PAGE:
Another little thing to look out for is multiple entries for a single host. I use
CNAME records in my DNS zone file to create aliased names that point to the A records for some of my hosts. That way, I can refer to a host as
myhost. If you use multiple hostnames for the same host in the
hosts file, Ansible will try to perform its tasks on all of those hostnames; it has no way of knowing that they refer to the same host. The good news is that this does not affect the overall result; it just takes a bit more time as Ansible works on the secondary hostnames and determines that all of the operations have already been performed.
Most of the materials I have read on Ansible talk about Ansible facts, which "are data related to your remote systems, including operating systems, IP addresses, attached filesystems, and more." This information is available in other ways, such as
/proc filesystem, and more, but Ansible generates a JSON file containing this information. Each time Ansible runs, it generates this facts data. There is an amazing amount of information in this data stream, all of which are in
<"variable-name": "value"> pairs. All of these variables are available for use within an Ansible playbook. The best way to understand the huge amount of information available is to display it yourself:
# ansible -m setup <hostname> | less
See what I mean? Everything you ever wanted to know about your host hardware and Linux distribution is there and usable in a playbook. I have not yet gotten to the point where I need to use those variables, but I am certain I will in the next couple of days.
ansible command above uses the
-m option to specify the "setup" module. Ansible has many modules already built-in, so you do not need to use the
-m for those. There are also many downloadable modules that can be installed, but the built-ins do everything I have needed for my current projects so far.
Playbooks can be located almost anywhere. Since I need to run my playbooks as root, I placed mine in
/root/ansible. As long as this directory is the present working directory (PWD) when I run Ansible, it can find my playbook. Ansible also has a runtime option to specify a different playbook and location.
Playbooks can contain comments, although I have seen very few articles or books that mention this. As a sysadmin who believes in documenting everything, I find using comments can be very helpful. This is not so much about saying the same things in the comments as I do in the task name; rather, it is about identifying the purpose of groups of tasks and ensuring that I record my reasons for doing certain things in a certain way or order. This can help with debugging problems later when I may have forgotten my original thinking.
Playbooks are simply collections of tasks that define the desired state of a host. A hostname or inventory group is specified at the beginning of the playbook and defines the hosts on which Ansible will run the playbook.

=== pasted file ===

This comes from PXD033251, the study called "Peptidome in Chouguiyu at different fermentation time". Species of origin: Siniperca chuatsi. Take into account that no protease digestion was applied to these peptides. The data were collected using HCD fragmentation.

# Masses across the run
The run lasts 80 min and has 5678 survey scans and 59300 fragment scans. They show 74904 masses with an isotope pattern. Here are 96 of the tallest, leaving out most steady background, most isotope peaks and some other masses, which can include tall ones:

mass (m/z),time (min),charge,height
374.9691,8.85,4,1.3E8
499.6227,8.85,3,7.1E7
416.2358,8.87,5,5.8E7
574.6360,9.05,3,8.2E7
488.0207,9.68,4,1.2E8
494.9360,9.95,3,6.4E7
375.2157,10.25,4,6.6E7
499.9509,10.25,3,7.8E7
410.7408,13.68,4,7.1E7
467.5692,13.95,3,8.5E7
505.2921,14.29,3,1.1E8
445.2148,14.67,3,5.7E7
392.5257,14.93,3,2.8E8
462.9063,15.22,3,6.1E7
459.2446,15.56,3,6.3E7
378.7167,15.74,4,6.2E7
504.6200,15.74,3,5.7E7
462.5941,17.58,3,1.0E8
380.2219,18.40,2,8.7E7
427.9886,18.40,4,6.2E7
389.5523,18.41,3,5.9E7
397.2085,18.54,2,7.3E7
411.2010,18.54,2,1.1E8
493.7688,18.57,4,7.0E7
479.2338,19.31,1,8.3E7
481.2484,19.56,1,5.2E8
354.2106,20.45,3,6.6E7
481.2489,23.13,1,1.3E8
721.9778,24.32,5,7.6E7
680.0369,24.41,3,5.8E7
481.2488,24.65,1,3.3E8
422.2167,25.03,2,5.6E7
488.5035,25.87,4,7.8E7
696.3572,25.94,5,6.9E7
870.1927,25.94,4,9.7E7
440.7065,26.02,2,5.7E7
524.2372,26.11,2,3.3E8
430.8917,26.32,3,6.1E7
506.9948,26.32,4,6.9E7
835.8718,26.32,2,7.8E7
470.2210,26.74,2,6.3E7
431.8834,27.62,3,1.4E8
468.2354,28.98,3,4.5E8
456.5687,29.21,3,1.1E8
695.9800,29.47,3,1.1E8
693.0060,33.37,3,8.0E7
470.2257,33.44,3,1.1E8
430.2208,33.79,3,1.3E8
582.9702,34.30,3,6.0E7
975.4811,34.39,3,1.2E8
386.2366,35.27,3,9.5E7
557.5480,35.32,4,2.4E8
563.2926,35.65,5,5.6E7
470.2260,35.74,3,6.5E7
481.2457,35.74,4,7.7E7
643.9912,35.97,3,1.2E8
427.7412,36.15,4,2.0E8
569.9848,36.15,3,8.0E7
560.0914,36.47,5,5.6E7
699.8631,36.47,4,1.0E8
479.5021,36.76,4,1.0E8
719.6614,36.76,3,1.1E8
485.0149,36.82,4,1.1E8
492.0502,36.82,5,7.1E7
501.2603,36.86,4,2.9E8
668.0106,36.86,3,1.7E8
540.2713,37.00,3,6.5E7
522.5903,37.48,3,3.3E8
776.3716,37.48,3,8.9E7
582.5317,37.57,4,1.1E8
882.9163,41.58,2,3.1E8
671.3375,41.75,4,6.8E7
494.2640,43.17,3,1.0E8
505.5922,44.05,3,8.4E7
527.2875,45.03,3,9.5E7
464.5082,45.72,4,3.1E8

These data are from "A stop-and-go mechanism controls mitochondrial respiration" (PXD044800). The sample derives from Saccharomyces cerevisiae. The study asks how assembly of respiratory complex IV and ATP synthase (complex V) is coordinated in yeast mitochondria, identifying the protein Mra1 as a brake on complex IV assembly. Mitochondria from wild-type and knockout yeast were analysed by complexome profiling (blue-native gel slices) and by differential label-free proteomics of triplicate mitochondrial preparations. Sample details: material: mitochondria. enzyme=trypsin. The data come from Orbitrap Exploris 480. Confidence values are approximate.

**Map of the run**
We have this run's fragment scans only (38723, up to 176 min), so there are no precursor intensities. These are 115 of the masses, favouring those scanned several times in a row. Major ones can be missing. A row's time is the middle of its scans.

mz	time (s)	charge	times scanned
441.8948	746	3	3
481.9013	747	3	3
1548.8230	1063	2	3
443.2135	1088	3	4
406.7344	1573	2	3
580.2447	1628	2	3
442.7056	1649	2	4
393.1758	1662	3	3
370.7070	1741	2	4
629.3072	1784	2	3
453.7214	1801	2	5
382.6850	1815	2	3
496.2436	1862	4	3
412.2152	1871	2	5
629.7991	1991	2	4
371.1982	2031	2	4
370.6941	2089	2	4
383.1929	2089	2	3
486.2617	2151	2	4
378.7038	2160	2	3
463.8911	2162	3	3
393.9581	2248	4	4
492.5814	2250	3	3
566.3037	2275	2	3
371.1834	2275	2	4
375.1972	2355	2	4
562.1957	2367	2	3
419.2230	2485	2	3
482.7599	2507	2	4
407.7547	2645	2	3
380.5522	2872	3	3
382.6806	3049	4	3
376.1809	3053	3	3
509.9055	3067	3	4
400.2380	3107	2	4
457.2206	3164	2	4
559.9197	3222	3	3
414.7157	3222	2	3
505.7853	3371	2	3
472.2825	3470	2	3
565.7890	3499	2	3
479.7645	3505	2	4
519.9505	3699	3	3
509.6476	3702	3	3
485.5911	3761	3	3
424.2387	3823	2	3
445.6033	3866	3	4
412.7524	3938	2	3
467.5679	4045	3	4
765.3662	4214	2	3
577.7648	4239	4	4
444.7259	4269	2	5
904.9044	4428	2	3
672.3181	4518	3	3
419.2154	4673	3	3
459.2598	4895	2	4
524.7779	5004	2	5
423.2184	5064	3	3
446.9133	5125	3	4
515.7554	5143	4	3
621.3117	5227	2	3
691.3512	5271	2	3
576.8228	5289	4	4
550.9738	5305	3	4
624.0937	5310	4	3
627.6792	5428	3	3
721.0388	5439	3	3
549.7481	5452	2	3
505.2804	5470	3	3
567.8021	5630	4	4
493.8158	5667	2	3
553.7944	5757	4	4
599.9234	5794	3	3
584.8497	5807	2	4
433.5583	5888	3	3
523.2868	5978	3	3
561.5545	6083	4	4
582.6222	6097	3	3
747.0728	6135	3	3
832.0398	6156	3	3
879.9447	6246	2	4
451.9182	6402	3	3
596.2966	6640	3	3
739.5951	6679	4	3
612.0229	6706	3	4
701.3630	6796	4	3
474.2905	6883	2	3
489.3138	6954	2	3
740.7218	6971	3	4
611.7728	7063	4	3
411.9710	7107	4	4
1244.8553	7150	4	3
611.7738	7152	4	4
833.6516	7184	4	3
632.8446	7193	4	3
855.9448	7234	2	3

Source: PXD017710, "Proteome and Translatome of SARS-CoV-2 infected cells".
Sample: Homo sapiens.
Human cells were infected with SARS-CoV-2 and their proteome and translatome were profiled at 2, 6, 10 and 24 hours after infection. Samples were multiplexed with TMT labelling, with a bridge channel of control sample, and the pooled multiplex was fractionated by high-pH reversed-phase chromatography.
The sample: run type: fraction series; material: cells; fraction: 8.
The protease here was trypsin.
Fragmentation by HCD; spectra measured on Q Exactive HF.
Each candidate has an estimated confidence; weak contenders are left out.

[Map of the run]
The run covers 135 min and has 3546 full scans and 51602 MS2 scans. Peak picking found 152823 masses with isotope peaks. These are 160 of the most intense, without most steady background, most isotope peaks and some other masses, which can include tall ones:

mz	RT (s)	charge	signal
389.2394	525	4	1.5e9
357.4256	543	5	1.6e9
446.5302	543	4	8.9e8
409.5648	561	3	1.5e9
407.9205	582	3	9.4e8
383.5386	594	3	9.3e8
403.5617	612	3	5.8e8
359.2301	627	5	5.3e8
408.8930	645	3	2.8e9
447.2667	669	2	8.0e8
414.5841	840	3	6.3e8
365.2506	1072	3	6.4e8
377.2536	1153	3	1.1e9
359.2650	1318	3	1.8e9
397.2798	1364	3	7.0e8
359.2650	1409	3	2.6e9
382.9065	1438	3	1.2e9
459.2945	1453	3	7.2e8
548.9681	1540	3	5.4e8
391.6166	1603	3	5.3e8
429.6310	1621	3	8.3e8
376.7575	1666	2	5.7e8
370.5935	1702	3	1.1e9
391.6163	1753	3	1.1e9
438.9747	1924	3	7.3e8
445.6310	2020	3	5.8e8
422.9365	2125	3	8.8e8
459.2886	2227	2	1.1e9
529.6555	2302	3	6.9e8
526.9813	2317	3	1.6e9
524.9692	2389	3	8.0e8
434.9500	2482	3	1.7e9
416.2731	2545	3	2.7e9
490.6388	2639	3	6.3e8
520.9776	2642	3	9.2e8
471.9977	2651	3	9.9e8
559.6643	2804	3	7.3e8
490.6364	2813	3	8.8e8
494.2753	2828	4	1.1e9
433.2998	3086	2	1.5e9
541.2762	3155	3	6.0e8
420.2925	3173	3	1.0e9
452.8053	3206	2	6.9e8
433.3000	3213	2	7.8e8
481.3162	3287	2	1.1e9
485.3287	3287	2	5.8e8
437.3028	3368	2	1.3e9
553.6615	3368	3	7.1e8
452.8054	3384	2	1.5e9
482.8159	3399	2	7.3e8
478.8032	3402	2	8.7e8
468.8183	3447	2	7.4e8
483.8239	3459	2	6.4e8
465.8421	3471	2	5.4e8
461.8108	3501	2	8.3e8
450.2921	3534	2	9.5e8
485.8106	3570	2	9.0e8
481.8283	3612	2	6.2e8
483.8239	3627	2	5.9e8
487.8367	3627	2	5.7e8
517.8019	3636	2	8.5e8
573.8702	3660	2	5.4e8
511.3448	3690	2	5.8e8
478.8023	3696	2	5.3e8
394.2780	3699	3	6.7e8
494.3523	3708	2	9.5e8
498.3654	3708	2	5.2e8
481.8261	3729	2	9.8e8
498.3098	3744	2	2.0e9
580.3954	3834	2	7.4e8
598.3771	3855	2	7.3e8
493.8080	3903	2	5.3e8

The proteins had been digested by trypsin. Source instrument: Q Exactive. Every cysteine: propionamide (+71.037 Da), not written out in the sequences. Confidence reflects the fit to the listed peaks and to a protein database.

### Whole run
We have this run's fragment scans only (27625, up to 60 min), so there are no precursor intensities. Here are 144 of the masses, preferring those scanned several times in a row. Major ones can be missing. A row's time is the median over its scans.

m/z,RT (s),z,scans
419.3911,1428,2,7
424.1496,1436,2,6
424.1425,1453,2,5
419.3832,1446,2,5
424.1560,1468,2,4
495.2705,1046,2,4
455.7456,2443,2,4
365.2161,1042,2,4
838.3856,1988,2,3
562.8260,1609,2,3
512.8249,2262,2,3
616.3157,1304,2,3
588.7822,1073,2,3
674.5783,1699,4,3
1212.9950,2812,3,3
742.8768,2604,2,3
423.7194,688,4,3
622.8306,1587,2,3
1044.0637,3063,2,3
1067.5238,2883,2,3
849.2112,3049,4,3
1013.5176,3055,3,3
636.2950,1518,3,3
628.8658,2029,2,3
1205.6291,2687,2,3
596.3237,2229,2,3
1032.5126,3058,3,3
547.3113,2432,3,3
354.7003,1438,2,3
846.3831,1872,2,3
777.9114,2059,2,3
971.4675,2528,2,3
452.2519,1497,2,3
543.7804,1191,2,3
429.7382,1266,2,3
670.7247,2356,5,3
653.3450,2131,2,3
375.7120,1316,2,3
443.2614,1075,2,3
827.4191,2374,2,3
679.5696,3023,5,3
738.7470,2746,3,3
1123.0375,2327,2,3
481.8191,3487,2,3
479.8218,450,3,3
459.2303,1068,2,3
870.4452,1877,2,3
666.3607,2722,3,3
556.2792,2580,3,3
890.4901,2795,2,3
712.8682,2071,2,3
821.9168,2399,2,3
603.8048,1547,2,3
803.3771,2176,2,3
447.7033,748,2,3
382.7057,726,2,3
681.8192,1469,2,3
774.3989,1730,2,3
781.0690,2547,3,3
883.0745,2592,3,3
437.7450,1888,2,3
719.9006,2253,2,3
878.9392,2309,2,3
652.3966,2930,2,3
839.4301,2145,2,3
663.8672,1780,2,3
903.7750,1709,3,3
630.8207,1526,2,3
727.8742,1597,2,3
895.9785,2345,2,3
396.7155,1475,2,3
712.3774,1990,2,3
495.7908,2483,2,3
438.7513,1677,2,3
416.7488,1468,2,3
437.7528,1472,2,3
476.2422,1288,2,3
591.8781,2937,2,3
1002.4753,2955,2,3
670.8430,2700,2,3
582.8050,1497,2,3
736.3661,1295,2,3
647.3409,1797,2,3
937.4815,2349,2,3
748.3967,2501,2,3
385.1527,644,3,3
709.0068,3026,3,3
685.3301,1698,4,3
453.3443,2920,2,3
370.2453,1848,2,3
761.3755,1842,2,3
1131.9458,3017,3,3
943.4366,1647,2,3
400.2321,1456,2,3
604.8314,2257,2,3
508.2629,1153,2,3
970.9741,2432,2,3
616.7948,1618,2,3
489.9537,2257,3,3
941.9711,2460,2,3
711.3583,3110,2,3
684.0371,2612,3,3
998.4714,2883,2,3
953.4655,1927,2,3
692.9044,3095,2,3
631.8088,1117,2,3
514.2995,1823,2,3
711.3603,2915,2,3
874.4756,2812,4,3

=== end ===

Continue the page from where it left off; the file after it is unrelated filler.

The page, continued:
Here is a sample of my playbook:
# This Ansible playbook updates Midnight commander configuration files. #
- name: Update midnight commander configuration files
- name: ensure midnight commander is the latest version
- name: create ~/.config/mc directory for root
- name: create ~/.config/mc directory for dboth
- name: copy latest personal skin
- name: copy latest mc ini file
- name: copy latest mc panels.ini file
The playbook starts with its own name and the hosts it will act on—in this case, all of the hosts listed in my
hosts file. The
tasks section lists the specific tasks required to bring the host into compliance with the desired state. This playbook starts with a task in which Ansible's built-in DNF updates Midnight Commander if it is not the most recent release. The next tasks ensure that the required directories are created if they do not exist, and the remainder of the tasks copy the files to the proper locations. These
copy tasks can also set the ownership and file modes for the directories and files.
The details of my playbook are beyond the scope of this article, but I used a bit of a brute-force attack on the problem. There are other methods for determining which users need to have the files updated rather than using a task for each file for each user. My next objective is to simplify this playbook to use some of the more advanced techniques.
Running a playbook is easy; just use the
ansible-playbook command. The .yml extension stands for YAML. I have seen several meanings for that, but my bet is on "Yet Another Markup Language," despite the fact that some claim that YAML is not one.
This command runs the playbook I created for updating my Midnight Commander files:
# ansible-playbook -f 10 UpdateMC.yml
-f option specifies that Ansible should fork up to 10 threads in order to perform operations in parallel. This can greatly speed overall task completion, especially when working on multiple hosts.
The output from a running playbook lists each task and the results. An
ok means the machine state managed by the task is already defined in the task stanza. Because the state defined in the task is already true, Ansible did not need to perform the actions defined in the task stanza.
changed indicates that Ansible performed the task specified in the stanza in order to bring it to the desired state. In this case, the machine state defined in the stanza was not true, so the actions defined were performed to make it true. On a color-capable terminal, the
TASK lines are shown in color. On my host with my amber-on-black terminal color configuration, the